New York Times TV critic Alessandra Stanley may be surprised to hear this, but law professor and criminal defense attorney Annalise Keating (Viola Davis) is anything but angry. In fact, when first-year student Wes Gibbins (Alfred Enoch) discovers her in a compromising position midway through the pilot for How to Get Away with Murder, Keating’s response is eerily calm—the barest flicker of surprise, followed by a few commonplaces about an underling who’s forgotten to lock the door. Among the many offenses committed by her recent essay on the women of Shondaland, then, it’s Stanley’s almost gleeful misapprehension of Keating, Scandal’s Olivia Pope, and Grey’s Anatomy’s Dr. Miranda Bailey that may be the most surprising. In How to Get Away with Murder, created by Peter Nowalk and executive-produced by Shonda Rhimes, Keating scarcely need raise her voice to assert her authority. She is, in Davis’s able hands, simply spellbinding.
Even amid the laziest stretches of exposition, which find, say, Keating’s students introducing the facts of an attempted murder case, Davis commands attention. Though you’ve surely seen it already, in ABC’s widely disseminated promos, the moment she turns from the chalkboard during the first class, her voice shifting into a deeper, more shadowy octave, still shivers with genuine drama. Davis, perhaps drawing on personal experience, knows that Keating’s a born performer. In the lecture hall as in the courtroom, her success depends on an instinct for when to whisper and when to cry, when to offer information and when to withhold it. “Everything after this moment will not only determine your career, but life,” she tells Wes bluntly. “You can spend it in a corporate office drafting contracts and hitting on chubby paralegals before finally putting a gun in your mouth, or you can join my firm and become someone you actually like.” If anything can be said to tie Rhimes’s heroines together, it’s this clear-eyed understanding that power isn’t always synonymous with force. The process of becoming she describes is also an act of will, emphasis on the word “act.”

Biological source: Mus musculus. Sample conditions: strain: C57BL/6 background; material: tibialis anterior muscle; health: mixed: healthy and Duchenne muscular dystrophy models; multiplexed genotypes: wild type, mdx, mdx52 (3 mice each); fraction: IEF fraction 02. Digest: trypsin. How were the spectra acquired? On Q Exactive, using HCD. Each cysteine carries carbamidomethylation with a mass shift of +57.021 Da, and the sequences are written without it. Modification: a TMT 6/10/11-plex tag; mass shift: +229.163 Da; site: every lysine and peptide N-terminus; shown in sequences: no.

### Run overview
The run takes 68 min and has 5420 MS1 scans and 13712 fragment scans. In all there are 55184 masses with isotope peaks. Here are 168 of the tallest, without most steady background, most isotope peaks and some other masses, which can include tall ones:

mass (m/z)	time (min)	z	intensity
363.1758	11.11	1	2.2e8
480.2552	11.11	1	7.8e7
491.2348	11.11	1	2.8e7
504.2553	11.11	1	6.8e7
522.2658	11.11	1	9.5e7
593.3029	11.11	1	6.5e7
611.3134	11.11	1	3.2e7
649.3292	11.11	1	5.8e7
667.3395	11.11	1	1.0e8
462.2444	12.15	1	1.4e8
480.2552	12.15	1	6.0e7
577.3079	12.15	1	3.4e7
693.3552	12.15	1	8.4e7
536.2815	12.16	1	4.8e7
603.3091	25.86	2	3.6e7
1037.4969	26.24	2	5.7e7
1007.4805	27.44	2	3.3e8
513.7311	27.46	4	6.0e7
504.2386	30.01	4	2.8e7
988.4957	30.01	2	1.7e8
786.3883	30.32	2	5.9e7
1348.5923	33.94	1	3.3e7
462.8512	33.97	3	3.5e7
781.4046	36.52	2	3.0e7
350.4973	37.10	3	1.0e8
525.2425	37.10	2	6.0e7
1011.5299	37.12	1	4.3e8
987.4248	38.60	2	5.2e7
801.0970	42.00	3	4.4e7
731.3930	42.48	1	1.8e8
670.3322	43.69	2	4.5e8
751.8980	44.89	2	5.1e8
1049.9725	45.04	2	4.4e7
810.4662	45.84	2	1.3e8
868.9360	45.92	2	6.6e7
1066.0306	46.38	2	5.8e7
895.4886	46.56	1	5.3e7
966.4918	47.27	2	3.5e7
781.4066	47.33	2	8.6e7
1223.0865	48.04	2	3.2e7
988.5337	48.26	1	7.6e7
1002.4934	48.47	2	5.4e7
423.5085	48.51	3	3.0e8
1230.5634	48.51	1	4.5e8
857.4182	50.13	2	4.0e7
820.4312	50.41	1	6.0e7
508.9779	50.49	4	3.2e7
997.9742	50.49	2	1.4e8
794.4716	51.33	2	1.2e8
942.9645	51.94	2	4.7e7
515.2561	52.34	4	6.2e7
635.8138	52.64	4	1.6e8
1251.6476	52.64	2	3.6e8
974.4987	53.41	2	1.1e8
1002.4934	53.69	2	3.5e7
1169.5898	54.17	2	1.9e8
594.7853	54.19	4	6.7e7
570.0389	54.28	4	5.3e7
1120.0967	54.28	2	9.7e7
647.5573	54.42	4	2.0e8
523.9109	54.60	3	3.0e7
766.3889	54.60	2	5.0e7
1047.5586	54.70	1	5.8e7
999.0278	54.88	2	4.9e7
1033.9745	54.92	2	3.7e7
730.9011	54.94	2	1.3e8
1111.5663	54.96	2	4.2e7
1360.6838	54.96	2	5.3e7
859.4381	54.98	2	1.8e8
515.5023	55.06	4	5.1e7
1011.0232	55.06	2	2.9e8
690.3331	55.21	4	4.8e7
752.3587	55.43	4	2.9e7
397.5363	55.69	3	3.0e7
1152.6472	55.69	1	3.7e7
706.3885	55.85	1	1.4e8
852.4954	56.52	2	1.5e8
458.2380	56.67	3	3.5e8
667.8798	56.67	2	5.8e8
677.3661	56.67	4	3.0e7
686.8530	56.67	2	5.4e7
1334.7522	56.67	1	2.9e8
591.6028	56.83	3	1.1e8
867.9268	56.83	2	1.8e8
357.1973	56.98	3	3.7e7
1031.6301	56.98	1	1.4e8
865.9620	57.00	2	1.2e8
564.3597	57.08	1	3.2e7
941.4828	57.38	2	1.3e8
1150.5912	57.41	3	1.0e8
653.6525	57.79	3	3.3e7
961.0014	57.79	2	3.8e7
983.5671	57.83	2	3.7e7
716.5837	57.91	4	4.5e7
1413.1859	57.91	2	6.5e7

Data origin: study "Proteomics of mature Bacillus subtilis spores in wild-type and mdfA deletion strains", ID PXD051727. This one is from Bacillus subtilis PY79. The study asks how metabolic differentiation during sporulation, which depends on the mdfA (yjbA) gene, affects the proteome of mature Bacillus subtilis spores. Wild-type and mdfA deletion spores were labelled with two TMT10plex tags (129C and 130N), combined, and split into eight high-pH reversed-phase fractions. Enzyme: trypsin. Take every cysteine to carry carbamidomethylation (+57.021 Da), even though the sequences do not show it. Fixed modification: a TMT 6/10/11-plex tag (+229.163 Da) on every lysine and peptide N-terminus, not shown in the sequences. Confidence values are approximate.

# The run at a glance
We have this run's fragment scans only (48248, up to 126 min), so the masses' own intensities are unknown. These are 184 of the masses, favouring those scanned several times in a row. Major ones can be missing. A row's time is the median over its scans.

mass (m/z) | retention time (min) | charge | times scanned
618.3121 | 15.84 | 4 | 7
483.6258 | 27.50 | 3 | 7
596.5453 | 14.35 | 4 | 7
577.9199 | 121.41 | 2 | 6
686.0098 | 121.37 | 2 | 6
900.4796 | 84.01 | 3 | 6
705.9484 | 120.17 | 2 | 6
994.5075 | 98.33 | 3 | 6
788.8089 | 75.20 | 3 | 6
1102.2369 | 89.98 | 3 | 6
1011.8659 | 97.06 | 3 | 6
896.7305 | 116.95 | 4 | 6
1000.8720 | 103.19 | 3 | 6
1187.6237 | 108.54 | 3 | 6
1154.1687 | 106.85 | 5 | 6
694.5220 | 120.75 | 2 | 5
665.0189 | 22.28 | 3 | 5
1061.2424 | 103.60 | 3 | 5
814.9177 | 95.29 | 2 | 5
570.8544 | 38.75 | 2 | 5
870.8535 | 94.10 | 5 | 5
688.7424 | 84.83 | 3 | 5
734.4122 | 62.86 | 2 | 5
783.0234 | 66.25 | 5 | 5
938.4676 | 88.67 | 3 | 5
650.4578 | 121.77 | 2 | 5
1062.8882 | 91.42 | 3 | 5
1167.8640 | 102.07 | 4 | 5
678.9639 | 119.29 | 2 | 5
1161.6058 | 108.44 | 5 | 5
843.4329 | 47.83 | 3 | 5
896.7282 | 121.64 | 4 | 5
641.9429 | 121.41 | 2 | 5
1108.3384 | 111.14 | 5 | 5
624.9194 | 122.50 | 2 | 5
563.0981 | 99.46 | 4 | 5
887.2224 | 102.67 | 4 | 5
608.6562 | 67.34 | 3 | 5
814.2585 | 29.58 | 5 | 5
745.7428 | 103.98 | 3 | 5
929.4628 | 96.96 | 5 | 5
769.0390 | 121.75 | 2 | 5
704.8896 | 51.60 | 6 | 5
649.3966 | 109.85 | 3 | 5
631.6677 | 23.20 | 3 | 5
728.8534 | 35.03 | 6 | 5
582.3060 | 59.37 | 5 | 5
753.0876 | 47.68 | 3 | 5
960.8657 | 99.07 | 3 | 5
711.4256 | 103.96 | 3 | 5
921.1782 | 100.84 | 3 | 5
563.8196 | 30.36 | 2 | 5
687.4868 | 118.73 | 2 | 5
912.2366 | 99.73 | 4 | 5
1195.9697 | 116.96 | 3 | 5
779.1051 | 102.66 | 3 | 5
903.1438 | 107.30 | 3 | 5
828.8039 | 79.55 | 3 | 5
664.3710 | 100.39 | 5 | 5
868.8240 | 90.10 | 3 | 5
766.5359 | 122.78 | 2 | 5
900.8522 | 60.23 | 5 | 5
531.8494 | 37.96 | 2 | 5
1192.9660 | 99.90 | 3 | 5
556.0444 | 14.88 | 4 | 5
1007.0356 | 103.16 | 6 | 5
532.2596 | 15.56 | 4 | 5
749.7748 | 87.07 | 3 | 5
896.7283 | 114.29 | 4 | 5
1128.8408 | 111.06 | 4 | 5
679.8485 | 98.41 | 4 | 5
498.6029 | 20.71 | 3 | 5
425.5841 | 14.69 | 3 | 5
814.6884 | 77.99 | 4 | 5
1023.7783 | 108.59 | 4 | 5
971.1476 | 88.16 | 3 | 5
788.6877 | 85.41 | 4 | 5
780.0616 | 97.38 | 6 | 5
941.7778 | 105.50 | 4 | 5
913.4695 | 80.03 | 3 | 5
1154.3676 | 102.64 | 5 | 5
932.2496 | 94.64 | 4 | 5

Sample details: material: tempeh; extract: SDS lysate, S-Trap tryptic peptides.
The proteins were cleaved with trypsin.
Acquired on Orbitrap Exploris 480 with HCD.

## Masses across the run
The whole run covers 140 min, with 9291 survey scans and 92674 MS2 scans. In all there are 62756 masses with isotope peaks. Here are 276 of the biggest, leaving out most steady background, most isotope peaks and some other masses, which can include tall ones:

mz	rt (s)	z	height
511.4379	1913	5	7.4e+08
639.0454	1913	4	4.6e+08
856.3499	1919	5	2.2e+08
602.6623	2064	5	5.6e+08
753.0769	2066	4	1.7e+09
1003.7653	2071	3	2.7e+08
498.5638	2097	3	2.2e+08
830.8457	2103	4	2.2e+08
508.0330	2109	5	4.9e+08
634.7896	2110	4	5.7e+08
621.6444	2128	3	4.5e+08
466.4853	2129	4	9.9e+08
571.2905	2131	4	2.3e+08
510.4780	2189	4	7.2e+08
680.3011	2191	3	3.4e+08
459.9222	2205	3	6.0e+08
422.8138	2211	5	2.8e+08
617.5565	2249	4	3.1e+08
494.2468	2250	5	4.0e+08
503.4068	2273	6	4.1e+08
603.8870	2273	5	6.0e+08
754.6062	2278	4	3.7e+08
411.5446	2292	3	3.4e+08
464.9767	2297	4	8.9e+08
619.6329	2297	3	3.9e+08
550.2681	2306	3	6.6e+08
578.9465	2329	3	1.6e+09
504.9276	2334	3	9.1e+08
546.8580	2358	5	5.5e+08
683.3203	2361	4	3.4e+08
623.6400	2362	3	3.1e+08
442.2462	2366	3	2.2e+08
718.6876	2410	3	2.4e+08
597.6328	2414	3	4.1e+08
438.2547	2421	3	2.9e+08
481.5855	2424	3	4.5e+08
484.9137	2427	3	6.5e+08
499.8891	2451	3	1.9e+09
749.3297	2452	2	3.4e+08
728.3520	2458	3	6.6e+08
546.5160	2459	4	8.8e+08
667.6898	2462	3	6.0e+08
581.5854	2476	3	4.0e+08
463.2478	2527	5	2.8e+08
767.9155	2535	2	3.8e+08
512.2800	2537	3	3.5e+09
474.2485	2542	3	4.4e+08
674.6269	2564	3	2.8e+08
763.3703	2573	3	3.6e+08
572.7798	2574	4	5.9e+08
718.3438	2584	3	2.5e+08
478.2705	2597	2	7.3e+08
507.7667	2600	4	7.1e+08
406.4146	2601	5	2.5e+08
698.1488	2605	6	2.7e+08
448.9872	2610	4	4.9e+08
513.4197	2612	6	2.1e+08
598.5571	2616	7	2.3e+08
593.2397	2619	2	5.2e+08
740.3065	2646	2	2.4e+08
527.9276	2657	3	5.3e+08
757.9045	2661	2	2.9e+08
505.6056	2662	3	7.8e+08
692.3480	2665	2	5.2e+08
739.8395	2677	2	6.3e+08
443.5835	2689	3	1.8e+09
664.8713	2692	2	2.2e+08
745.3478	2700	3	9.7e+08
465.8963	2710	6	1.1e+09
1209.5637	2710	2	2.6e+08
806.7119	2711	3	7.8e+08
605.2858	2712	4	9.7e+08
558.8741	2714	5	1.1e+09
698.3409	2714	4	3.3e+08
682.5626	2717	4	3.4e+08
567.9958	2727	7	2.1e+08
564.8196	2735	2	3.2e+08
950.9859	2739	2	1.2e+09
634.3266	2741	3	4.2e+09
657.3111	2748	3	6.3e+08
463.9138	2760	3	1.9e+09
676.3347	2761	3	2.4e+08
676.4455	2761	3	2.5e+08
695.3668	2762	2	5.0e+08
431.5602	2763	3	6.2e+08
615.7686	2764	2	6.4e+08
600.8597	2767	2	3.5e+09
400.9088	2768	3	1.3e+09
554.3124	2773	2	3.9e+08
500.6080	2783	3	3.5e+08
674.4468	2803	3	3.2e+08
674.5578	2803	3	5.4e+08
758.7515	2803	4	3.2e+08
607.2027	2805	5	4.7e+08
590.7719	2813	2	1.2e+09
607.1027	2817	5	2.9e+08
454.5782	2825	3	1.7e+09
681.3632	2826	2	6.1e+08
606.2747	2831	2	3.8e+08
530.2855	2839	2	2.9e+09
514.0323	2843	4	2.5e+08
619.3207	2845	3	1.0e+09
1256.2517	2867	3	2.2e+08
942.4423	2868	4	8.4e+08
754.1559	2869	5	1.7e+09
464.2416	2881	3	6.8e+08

Though the quintet of law students drawn into Keating’s orbit never amount to much more than the overachieving classmates of your nightmares, their desperate attempts to win the attorney’s respect indicate a similar sensibility. In Keating’s world, intelligence, diligence, seduction, and discretion supersede brute strength, but How to Get Away with Murder places them within a pulpy, melodramatic framework of backbiting and ruthless competition. So far, the characters are as broad as the side of a barn: Michaela, a haughty Keating wannabe (Aja Naomi King); Laurel, a curdled idealist (Karla Souza); Asher, a moneyed, Ascot-wearing man-child (Matt McGorry); Connor, a dapper, sharp-tongued gay man (Jack Falahee); and Wes, the naïve blank slate. But there’s exuberant potential in an episodic structure focused on their evolving alliances—law school as an especially clever, stylish version of Survivor, with immunity awarded to the competitor who holds onto some shred of their soul the longest. (As for their own murder subplot, glimpsed in a handful of leaden scenes, Michaela’s wise words sum up the writing and direction quite nicely: “This is murder,” she says. “None of us know what we’re talking about!”)
Not unlike Scandal or Grey’s Anatomy, How to Get Away with Murder bears Rhimes’s imprint by embracing the flawed and the frail, the becoming rather than the being, in the service of its lavish theatricality. Rhimes may not have created the series, but she’s its guiding influence: How to Get Away with Murder screams “Shondaland” through and through, a sudsy primetime potboiler rooted in a belief that the experience of adulthood can be just as sexy as the bloom of youth. Whether you consider this appealing or off-putting may be a matter of personal preference, but the effectiveness of Rhimes’s school of network drama for her committed fans requires no tired trope to explain it. Annalise Keating doesn’t need to get angry. She can get everything.